Romantic Revolutionary

James Hamilton’s biography of Thomas Gainsborough offers a portrait not just of the artist but also of the worlds he moved through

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Voluptuous, bold: “Ann Ford, later Mrs Philip Thicknesse”, 1760, by Gainsborough

James Hamilton’s Gainsborough: A Portrait is more than a portrait of the man and the artist: it is also a portrait of the various worlds in which Thomas Gainsborough lived.

He was born and brought up in Sudbury, Suffolk, with a father who became bankrupt. His uncle, also Thomas, died in 1738, leaving him £10 plus a further £20 a year for three years “to enable him to set out into the world”. With it, aged 13, Thomas set off for London to become an artist. He found work with Francis Hayman doing designs and views for Vauxhall Gardens, plus some instruction in the St Martin’s Lane Academy and with the French engraver, Gravelot.

Thomas was handsome and charming. Hamilton is good on the background — Hogarth, Thomas Coram and his Foundation, and the art world in which Thomas now moved (Rysback, Roubiliac, Alan Ramsay from Edinburgh and John Boydell, the dealer and printmaker). But although he sold occasional landscapes, he couldn’t make a living, so he returned to Sudbury.

He married an attractive Suffolk girl, Margaret Burr, the illegitimate daughter of the Duke of Beaufort, who had settled £200 a year on her. Landscapes were what Gainsborough loved but portraits were what people wanted, so he started to paint people in landscapes, notably a rich young local landowner, Robert Andrews, and his new wife. He used lay figures (doll-like mannequins) so the figures are stiff, but Hamilton is excellent on why this painting is so revolutionary; indeed, he suggests, it is implicitly sexual (though it was not until the 1960s that this was fully appreciated).

In search of more patrons he and Margaret moved to Ipswich and the patrons came — local clergymen and politicians, and friends and family. The portraits grew in size and cost (five guineas for a head and shoulders; 15 for a full-length). But he was still earning no more than £100 a year and his daughters were growing up. So, both his parents having died in 1755 and no longer having ties in Suffolk, he decided to move to Bath, where there were plenty of potential clients — musicians (Johann Christian Bach), actors (Garrick, Sarah Siddons), writers (Sheridan), doctors and scientists such as William Herschel.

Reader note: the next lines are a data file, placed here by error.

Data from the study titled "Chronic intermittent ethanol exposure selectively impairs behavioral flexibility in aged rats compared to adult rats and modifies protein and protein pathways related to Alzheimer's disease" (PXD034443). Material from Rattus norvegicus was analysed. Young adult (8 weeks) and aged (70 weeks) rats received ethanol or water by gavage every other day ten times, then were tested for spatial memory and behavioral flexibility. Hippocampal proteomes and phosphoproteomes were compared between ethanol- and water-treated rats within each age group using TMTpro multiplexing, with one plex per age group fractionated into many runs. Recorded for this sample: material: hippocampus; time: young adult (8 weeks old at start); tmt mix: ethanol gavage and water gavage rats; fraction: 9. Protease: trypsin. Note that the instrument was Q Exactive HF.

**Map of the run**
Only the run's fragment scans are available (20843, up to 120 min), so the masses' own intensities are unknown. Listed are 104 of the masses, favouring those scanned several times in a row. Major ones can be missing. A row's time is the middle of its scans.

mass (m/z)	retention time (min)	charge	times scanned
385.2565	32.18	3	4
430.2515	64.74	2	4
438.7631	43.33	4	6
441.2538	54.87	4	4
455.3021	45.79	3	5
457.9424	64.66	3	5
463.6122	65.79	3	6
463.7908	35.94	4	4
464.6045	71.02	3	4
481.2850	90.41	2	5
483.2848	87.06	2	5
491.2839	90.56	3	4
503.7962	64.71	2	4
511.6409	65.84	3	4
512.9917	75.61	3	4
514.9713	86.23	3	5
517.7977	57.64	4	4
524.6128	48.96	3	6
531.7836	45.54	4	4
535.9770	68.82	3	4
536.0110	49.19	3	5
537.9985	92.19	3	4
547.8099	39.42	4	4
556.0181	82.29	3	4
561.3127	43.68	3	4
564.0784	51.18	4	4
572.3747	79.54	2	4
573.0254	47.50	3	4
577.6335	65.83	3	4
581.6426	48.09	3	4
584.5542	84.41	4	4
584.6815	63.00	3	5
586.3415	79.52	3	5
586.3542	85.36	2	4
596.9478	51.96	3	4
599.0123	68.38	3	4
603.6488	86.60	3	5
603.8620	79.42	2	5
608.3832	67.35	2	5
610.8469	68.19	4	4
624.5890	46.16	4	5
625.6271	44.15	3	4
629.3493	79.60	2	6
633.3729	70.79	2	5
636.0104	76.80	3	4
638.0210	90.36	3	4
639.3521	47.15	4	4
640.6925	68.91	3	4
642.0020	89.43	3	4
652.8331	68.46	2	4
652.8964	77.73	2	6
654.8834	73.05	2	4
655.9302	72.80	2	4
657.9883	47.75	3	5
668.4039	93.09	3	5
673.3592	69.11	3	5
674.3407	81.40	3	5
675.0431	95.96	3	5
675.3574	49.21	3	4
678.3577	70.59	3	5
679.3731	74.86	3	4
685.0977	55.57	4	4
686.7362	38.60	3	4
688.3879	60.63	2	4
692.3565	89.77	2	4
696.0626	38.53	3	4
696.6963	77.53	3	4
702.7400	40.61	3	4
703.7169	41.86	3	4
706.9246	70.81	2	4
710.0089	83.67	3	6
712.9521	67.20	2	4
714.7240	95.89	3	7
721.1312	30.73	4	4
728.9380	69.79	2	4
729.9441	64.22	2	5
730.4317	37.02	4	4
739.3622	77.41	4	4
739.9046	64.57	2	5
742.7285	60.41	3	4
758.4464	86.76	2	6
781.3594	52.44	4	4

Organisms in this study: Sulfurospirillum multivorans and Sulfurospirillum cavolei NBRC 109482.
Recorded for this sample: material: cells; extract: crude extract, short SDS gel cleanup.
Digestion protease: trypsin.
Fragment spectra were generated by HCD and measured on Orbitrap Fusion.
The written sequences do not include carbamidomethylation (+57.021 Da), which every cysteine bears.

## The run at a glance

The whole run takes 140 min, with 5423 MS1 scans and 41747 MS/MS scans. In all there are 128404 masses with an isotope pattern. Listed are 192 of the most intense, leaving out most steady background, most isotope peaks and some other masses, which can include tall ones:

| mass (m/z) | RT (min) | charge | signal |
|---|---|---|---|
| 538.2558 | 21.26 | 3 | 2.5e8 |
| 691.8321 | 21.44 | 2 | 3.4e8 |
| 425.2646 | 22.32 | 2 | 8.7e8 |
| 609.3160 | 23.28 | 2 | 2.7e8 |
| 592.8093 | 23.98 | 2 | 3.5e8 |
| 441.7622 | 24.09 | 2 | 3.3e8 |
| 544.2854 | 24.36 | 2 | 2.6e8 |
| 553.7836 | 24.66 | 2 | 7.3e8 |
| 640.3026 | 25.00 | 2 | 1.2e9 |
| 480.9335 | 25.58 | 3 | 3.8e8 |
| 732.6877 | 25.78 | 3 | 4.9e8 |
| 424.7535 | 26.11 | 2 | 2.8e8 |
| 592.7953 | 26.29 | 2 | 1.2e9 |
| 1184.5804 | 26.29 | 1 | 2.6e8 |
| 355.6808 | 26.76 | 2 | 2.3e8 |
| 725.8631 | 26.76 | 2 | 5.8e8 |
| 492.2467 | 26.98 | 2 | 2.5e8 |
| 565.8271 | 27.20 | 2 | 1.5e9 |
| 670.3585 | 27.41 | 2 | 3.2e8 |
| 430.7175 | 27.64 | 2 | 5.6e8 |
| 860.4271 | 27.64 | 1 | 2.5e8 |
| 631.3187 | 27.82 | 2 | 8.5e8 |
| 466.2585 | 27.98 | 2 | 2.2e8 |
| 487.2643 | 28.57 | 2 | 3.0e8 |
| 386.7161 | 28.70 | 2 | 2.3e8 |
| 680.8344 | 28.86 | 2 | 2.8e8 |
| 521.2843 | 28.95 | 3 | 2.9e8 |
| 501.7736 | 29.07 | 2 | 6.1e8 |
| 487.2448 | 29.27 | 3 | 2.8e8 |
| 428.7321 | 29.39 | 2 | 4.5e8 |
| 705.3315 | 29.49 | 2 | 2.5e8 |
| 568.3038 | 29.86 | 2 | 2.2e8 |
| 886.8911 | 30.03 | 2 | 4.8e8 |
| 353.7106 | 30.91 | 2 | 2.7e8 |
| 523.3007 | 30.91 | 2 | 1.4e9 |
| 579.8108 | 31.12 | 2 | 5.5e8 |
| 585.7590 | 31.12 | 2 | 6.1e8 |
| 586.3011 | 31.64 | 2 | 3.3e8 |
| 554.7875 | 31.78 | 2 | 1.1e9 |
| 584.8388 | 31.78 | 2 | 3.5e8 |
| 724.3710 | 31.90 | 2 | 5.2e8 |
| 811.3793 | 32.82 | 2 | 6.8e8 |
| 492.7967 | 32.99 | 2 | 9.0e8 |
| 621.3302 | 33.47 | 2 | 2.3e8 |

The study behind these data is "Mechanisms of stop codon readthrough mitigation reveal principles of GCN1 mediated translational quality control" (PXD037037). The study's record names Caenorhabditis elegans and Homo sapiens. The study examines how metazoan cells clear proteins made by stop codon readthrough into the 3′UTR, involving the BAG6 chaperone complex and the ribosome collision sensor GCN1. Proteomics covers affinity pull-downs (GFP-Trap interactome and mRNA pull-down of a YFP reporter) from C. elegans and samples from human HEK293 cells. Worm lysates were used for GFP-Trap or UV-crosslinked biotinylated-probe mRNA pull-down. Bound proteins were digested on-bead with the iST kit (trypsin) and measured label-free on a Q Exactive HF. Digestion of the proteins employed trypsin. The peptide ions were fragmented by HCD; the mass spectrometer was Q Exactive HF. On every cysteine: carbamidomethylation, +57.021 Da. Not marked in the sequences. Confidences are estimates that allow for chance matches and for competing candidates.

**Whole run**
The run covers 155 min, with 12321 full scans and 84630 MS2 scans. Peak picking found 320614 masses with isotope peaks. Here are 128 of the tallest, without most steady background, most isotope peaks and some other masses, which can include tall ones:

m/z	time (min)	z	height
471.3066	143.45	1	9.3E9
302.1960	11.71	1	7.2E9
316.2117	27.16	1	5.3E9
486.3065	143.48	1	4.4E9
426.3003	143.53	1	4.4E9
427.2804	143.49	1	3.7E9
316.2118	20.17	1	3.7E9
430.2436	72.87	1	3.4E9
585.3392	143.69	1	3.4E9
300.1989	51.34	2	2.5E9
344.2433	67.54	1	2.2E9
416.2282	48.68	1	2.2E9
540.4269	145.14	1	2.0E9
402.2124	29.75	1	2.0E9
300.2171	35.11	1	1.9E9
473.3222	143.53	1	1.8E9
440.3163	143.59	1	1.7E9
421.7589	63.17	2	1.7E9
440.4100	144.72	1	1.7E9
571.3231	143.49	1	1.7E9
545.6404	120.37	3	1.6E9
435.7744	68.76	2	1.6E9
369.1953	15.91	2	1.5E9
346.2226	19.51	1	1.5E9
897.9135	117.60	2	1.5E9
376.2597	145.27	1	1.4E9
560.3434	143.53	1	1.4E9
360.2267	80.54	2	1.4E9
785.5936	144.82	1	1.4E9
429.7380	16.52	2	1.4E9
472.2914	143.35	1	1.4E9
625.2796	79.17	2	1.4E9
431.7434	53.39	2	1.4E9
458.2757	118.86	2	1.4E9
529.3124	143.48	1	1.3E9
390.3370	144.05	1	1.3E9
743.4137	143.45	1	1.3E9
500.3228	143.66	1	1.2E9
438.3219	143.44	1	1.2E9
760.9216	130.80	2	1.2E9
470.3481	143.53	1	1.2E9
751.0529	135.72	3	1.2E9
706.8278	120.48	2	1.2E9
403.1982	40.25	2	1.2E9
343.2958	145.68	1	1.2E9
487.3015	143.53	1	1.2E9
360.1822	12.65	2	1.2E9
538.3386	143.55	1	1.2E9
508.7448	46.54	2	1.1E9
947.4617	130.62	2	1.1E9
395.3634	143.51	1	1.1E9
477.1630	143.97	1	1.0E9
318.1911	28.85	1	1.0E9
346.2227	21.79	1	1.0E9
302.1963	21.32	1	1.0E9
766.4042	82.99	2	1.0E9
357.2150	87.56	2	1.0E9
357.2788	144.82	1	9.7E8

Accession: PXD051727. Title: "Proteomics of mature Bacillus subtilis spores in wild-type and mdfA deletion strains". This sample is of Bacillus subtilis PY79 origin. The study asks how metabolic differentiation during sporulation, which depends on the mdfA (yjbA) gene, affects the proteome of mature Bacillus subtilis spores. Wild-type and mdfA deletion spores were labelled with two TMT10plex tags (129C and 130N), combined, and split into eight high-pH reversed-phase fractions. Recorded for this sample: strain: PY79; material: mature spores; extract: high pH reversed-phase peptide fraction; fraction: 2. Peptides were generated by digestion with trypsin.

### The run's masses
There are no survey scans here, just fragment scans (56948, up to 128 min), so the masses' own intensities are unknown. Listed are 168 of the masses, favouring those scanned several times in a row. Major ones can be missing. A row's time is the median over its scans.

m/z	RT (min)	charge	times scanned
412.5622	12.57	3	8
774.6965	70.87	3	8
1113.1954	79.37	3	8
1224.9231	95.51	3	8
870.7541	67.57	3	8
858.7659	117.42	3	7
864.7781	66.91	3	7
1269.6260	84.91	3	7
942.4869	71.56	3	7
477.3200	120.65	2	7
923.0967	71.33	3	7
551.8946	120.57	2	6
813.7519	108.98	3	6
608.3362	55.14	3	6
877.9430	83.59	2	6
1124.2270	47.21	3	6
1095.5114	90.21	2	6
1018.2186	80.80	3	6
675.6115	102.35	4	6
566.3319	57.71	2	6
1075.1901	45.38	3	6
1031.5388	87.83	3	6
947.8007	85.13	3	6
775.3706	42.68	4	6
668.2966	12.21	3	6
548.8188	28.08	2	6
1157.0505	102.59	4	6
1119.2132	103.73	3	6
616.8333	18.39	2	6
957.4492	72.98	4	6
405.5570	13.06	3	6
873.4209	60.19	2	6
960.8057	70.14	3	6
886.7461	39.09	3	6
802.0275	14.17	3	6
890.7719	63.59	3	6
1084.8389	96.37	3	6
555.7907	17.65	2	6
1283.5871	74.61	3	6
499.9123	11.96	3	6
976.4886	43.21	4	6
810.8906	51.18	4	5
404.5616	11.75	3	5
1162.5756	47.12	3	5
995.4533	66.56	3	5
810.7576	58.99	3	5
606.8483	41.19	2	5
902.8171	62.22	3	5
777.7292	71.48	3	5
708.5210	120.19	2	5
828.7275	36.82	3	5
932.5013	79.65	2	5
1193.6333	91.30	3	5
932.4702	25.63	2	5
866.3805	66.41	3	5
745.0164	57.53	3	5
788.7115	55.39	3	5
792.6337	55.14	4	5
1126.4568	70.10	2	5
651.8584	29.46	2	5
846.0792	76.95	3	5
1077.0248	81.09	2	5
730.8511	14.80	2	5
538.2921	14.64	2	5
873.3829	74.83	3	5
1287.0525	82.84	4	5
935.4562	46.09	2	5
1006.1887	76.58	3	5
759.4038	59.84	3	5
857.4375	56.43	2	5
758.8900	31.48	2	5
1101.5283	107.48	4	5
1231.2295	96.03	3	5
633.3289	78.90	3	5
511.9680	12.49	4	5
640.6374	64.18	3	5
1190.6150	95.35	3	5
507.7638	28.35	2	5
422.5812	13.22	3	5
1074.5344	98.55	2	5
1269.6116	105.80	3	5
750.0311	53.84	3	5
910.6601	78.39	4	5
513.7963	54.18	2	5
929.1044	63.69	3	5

Over the next 15 years he painted more than 300 portraits, including 140 full-lengths. Hamilton picks out his portrait of the lute-playing singer Ann Ford, five foot by seven: voluptuous, bold, her legs crossed provocatively, it caused a sensation. He quadrupled his prices.

Gainsborough was now a celebrity. When he came up to London, it was to lunch in Soho with Dr Johnson, Oliver Goldsmith, Joshua Reynolds, Edmund Burke, Sheridan and Garrick — “the Blue Stocking Fraternity”. But he was overworking and became critically ill: only the ministrations of his wife saved his life.

He was now painting better than ever, portraits and big, ambitious landscapes, and was financially secure. Throughout the 1760s he had shown his work in London with the Society of Artists but, following Hogarth’s death, the Society collapsed. So Reynolds engineered the creation of the Royal Academy in 1768, with Gainsborough as a founding member.

All went well in the beginning. He showed The Blue Boy, his portraits of Garrick and of his great friend, William Jackson and a landscape in 1769. But in 1772 the Academy refused to show his portrait of Lady Waldegrave, the mistress of the Prince of Wales, for fear of offending the King.

This caused a major rift with the Academy: what Gainsborough described as his “implacable resentment”. Zoffany omitted Gainsborough from the group portrait he made of the RA’s founding members.

Gainsborough was not interested in committees and so, unlike Reynolds, was not an asset to the Academy. But, again in contrast to Reynolds, he established an easy relationship with both George III and Queen Charlotte. Their official portraits by Reynolds and Ramsay are stiff compared to Gainsborough’s “charming and romantic” portrait of Queen Charlotte. He became their friend and gave them both painting lessons, but it was Reynolds who was knighted and made the King’s Painter in Ordinary when Ramsay died.

Hamilton is judicious about the relationship between Gainsborough and Reynolds. Their characters and ambitions were so dissimilar that they were never going to be close, but Reynolds admired Gainsborough, bought his landscape, Girl with Pigs, and visited him as he lay dying.

Gainsborough loved women, as his paintings of them show — Perdita Robinson, the actress and lover of the Prince of Wales; Giovanni Bacelli; Sarah Siddons, the actress; the beautiful Mary Graham; Ann Ford; and the several paintings of his daughters and of his wife.

As he lay dying he told William Jackson: “We are all going to heaven, and Van Dyck is of the company.” Indeed, his last words were “Van Dyck”.

This is a masterly book, all the more so considering the scant material that Gainsborough left (no schedules of sittings, no invoices, few letters). Despite this it is even better than his life of Turner. It is to be hoped that he might now turn his talents to Constable and Lawrence.